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    ABSTRACT: The dynamic reversible methylation of lysine residues on histone proteins is central to chromatin biology. Key components are demethylase enzymes, which remove methyl moieties from lysine residues. KDM2A, a member of the Jumonji C domain-containing histone lysine demethylase family, specifically targets lower methylation states of H3K36. Here, structural studies reveal that H3K36 specificity for KDM2A is mediated by the U-shaped threading of the H3K36 peptide through a catalytic groove within KDM2A. The side chain of methylated K36 inserts into the catalytic pocket occupied by Ni(2+) and cofactor, where it is positioned and oriented for demethylation. Key residues contributing to K36me specificity on histone H3 are G33 and G34 (positioned within a narrow channel), P38 (a turn residue), and Y41 (inserts into its own pocket). Given that KDM2A was found to also bind the H3K36me3 peptide, we postulate that steric constraints could prevent α-ketoglutarate from undergoing an "off-line"-to-"in-line" transition necessary for the demethylation reaction. Furthermore, structure-guided substitutions of residues in the KDM2A catalytic pocket abrogate KDM2A-mediated functions important for suppression of cancer cell phenotypes. Together, our results deduce insights into the molecular basis underlying KDM2A regulation of the biologically important methylated H3K36 mark.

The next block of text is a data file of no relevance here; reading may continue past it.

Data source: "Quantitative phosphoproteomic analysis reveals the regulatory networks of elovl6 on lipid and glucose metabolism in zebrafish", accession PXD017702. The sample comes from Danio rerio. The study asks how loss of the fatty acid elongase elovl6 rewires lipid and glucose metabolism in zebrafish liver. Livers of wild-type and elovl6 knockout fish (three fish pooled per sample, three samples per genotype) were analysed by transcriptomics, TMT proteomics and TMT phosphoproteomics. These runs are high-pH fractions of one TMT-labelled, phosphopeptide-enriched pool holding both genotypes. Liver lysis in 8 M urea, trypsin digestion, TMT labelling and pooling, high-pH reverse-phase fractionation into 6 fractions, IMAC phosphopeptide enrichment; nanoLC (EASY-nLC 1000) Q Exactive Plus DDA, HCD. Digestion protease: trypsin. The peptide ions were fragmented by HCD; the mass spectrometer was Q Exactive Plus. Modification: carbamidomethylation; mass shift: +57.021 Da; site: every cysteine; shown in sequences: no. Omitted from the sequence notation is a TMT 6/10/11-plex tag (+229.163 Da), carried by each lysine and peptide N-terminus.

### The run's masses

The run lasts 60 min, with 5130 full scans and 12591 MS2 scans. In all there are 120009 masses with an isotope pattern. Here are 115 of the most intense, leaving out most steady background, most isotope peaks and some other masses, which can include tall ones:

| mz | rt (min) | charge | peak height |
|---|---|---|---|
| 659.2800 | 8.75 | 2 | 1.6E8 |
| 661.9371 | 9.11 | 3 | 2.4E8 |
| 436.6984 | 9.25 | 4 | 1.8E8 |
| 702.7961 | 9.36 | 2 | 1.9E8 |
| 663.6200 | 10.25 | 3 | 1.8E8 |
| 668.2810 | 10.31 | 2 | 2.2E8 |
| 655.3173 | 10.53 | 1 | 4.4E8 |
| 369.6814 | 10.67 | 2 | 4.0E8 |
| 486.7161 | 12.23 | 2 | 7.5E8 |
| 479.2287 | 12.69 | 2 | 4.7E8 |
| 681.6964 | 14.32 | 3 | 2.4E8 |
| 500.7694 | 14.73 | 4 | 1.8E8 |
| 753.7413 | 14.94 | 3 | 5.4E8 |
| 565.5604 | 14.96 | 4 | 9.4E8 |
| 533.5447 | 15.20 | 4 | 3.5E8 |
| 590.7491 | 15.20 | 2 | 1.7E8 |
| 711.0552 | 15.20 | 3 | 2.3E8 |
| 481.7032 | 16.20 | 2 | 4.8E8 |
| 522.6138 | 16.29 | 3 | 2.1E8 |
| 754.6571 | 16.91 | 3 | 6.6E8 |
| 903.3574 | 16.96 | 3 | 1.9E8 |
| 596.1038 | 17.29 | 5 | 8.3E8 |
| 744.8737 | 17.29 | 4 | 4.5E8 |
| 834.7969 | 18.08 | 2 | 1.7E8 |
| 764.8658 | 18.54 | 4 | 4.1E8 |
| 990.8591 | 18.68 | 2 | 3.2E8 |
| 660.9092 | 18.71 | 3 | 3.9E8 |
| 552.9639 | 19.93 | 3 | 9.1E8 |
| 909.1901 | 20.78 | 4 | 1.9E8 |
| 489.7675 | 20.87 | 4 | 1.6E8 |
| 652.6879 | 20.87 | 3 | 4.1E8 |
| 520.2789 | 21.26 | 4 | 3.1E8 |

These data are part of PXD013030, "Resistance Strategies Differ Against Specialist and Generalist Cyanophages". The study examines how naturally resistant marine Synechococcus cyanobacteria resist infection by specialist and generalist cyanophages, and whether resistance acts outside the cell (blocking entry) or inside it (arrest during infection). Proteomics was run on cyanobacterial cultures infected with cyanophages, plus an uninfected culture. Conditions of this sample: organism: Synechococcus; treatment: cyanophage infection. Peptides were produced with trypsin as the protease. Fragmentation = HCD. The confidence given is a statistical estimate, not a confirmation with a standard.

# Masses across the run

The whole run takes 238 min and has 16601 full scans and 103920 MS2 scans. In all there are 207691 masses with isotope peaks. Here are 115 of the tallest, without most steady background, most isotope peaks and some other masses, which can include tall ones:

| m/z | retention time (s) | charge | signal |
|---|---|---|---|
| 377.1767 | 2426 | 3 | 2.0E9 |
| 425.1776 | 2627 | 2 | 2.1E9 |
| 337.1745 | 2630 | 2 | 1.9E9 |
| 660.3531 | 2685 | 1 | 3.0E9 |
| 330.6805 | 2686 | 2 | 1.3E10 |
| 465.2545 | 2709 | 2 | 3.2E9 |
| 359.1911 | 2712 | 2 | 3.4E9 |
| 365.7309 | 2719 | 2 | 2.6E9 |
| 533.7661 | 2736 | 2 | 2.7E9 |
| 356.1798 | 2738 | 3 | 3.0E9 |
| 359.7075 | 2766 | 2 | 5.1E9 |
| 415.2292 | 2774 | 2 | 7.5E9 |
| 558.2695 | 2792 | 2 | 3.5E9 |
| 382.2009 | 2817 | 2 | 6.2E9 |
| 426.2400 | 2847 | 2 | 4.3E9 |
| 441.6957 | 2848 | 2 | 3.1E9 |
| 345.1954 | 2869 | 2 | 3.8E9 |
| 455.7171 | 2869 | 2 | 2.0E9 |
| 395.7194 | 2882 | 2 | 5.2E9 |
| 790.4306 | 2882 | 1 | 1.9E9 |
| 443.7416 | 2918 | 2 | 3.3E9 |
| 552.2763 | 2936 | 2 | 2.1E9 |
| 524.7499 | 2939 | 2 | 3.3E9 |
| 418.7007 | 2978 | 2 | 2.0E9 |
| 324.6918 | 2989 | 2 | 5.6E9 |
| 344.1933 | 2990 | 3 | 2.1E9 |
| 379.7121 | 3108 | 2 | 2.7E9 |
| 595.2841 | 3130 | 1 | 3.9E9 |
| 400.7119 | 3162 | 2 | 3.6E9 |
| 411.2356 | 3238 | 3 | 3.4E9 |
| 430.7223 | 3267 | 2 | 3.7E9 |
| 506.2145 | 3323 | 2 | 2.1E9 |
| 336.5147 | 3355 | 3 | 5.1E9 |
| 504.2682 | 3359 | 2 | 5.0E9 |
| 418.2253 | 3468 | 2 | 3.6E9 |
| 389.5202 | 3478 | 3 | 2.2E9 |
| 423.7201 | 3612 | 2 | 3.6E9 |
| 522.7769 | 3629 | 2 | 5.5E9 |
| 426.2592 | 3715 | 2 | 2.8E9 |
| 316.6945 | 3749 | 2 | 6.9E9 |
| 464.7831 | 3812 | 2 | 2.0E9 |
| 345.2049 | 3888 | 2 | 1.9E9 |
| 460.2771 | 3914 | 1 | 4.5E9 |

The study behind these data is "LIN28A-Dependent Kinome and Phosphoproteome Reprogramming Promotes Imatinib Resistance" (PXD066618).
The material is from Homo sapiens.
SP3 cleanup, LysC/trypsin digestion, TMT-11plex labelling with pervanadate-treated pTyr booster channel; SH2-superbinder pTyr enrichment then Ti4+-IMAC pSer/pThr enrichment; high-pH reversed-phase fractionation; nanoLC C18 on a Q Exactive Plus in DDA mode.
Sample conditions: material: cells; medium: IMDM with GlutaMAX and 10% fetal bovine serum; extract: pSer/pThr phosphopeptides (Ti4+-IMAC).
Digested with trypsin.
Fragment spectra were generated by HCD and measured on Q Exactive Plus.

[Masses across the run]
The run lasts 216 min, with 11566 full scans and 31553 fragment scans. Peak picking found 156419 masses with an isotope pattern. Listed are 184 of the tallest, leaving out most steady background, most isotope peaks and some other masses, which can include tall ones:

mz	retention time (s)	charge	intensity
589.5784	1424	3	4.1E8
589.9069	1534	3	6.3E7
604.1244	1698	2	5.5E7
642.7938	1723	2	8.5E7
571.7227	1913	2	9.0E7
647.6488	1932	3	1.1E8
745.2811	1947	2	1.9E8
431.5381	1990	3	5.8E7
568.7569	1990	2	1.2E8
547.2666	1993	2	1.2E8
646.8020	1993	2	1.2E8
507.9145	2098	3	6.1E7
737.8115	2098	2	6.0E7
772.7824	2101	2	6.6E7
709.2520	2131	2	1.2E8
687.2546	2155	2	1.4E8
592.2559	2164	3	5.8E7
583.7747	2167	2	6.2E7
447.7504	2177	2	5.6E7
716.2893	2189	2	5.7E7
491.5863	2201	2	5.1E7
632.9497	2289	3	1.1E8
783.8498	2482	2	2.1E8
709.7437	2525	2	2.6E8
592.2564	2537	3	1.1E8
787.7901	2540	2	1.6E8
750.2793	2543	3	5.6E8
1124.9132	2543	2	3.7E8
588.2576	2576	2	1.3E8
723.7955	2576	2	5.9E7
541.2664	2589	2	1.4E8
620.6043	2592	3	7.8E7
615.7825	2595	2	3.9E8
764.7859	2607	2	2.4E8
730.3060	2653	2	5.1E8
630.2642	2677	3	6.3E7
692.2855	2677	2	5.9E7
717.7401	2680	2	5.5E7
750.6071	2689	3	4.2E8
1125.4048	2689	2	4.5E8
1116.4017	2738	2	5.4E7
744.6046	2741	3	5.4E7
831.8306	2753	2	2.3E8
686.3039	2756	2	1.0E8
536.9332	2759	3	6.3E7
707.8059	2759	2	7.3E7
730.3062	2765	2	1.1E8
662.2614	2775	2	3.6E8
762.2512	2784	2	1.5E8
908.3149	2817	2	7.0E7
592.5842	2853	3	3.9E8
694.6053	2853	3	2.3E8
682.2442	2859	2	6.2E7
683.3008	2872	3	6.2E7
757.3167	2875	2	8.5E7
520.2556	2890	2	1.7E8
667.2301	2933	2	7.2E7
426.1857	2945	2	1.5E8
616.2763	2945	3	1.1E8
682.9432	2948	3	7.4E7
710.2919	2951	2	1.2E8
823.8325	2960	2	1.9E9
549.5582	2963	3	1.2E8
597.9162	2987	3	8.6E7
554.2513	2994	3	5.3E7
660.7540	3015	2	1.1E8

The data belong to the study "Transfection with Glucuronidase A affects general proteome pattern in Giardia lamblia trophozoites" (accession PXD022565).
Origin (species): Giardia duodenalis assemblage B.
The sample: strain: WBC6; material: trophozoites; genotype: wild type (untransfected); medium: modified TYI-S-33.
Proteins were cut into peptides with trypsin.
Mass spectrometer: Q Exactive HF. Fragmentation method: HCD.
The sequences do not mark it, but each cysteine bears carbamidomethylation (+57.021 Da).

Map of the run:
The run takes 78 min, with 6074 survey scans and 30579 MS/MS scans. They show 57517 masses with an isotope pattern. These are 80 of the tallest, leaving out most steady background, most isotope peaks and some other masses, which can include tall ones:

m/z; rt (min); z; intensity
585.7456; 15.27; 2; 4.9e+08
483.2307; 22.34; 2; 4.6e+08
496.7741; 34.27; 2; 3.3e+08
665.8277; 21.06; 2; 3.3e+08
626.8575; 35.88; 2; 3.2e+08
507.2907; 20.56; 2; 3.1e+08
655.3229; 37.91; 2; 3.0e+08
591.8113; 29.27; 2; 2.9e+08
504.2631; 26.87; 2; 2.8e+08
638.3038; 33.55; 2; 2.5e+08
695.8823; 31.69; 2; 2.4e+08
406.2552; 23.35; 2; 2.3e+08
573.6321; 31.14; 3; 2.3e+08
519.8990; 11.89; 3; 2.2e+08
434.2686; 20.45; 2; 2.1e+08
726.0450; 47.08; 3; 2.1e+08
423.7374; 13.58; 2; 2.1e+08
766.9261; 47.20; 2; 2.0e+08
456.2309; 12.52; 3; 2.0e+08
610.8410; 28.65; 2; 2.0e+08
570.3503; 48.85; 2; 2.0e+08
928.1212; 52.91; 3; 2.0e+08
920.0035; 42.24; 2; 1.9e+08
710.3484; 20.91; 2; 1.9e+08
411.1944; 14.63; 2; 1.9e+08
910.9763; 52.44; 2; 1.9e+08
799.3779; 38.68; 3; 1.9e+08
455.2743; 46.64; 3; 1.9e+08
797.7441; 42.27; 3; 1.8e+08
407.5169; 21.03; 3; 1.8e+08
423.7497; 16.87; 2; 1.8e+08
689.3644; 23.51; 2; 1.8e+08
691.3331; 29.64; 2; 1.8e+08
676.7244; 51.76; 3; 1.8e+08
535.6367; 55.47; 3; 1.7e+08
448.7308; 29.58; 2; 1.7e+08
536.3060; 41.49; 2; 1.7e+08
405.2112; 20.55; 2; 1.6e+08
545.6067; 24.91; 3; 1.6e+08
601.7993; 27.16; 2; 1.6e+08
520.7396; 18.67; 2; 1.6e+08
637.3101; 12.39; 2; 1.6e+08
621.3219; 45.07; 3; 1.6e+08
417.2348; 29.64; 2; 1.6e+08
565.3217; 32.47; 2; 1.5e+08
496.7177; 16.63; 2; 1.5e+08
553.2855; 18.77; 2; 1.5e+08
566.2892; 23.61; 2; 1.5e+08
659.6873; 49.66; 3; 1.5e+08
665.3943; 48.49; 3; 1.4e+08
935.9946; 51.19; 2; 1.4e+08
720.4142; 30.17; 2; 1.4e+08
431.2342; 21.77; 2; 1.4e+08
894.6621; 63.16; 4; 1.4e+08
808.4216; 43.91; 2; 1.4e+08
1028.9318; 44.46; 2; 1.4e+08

Genes & Development 08/2014; 28(16):1758-71.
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    ABSTRACT: Histone lysine methylation and demethylation regulate histone methylation dynamics, which impacts chromatin structure and function. To read and erase the methylated histone residues, lysine demethylases must specifically recognize the histone sequences and methylated sites and discriminate the degree of these methylations. In this issue of Genes & Development, Cheng and colleagues (pp. 1758-1771) determine a crystal structure of histone lysine demethylase KDM2A that specifically targets lower degrees of H3K36 methylation. The results reveal the structural basis for H3K36 substrate specificity and suggest mechanisms of Lys36 demethylation. This KDM2A-H3K36 complex structure, coupled with functional studies, provides needed insight into the process and regulation of histone demethylation.
    Genes & Development 08/2014; 28(16):1735-8.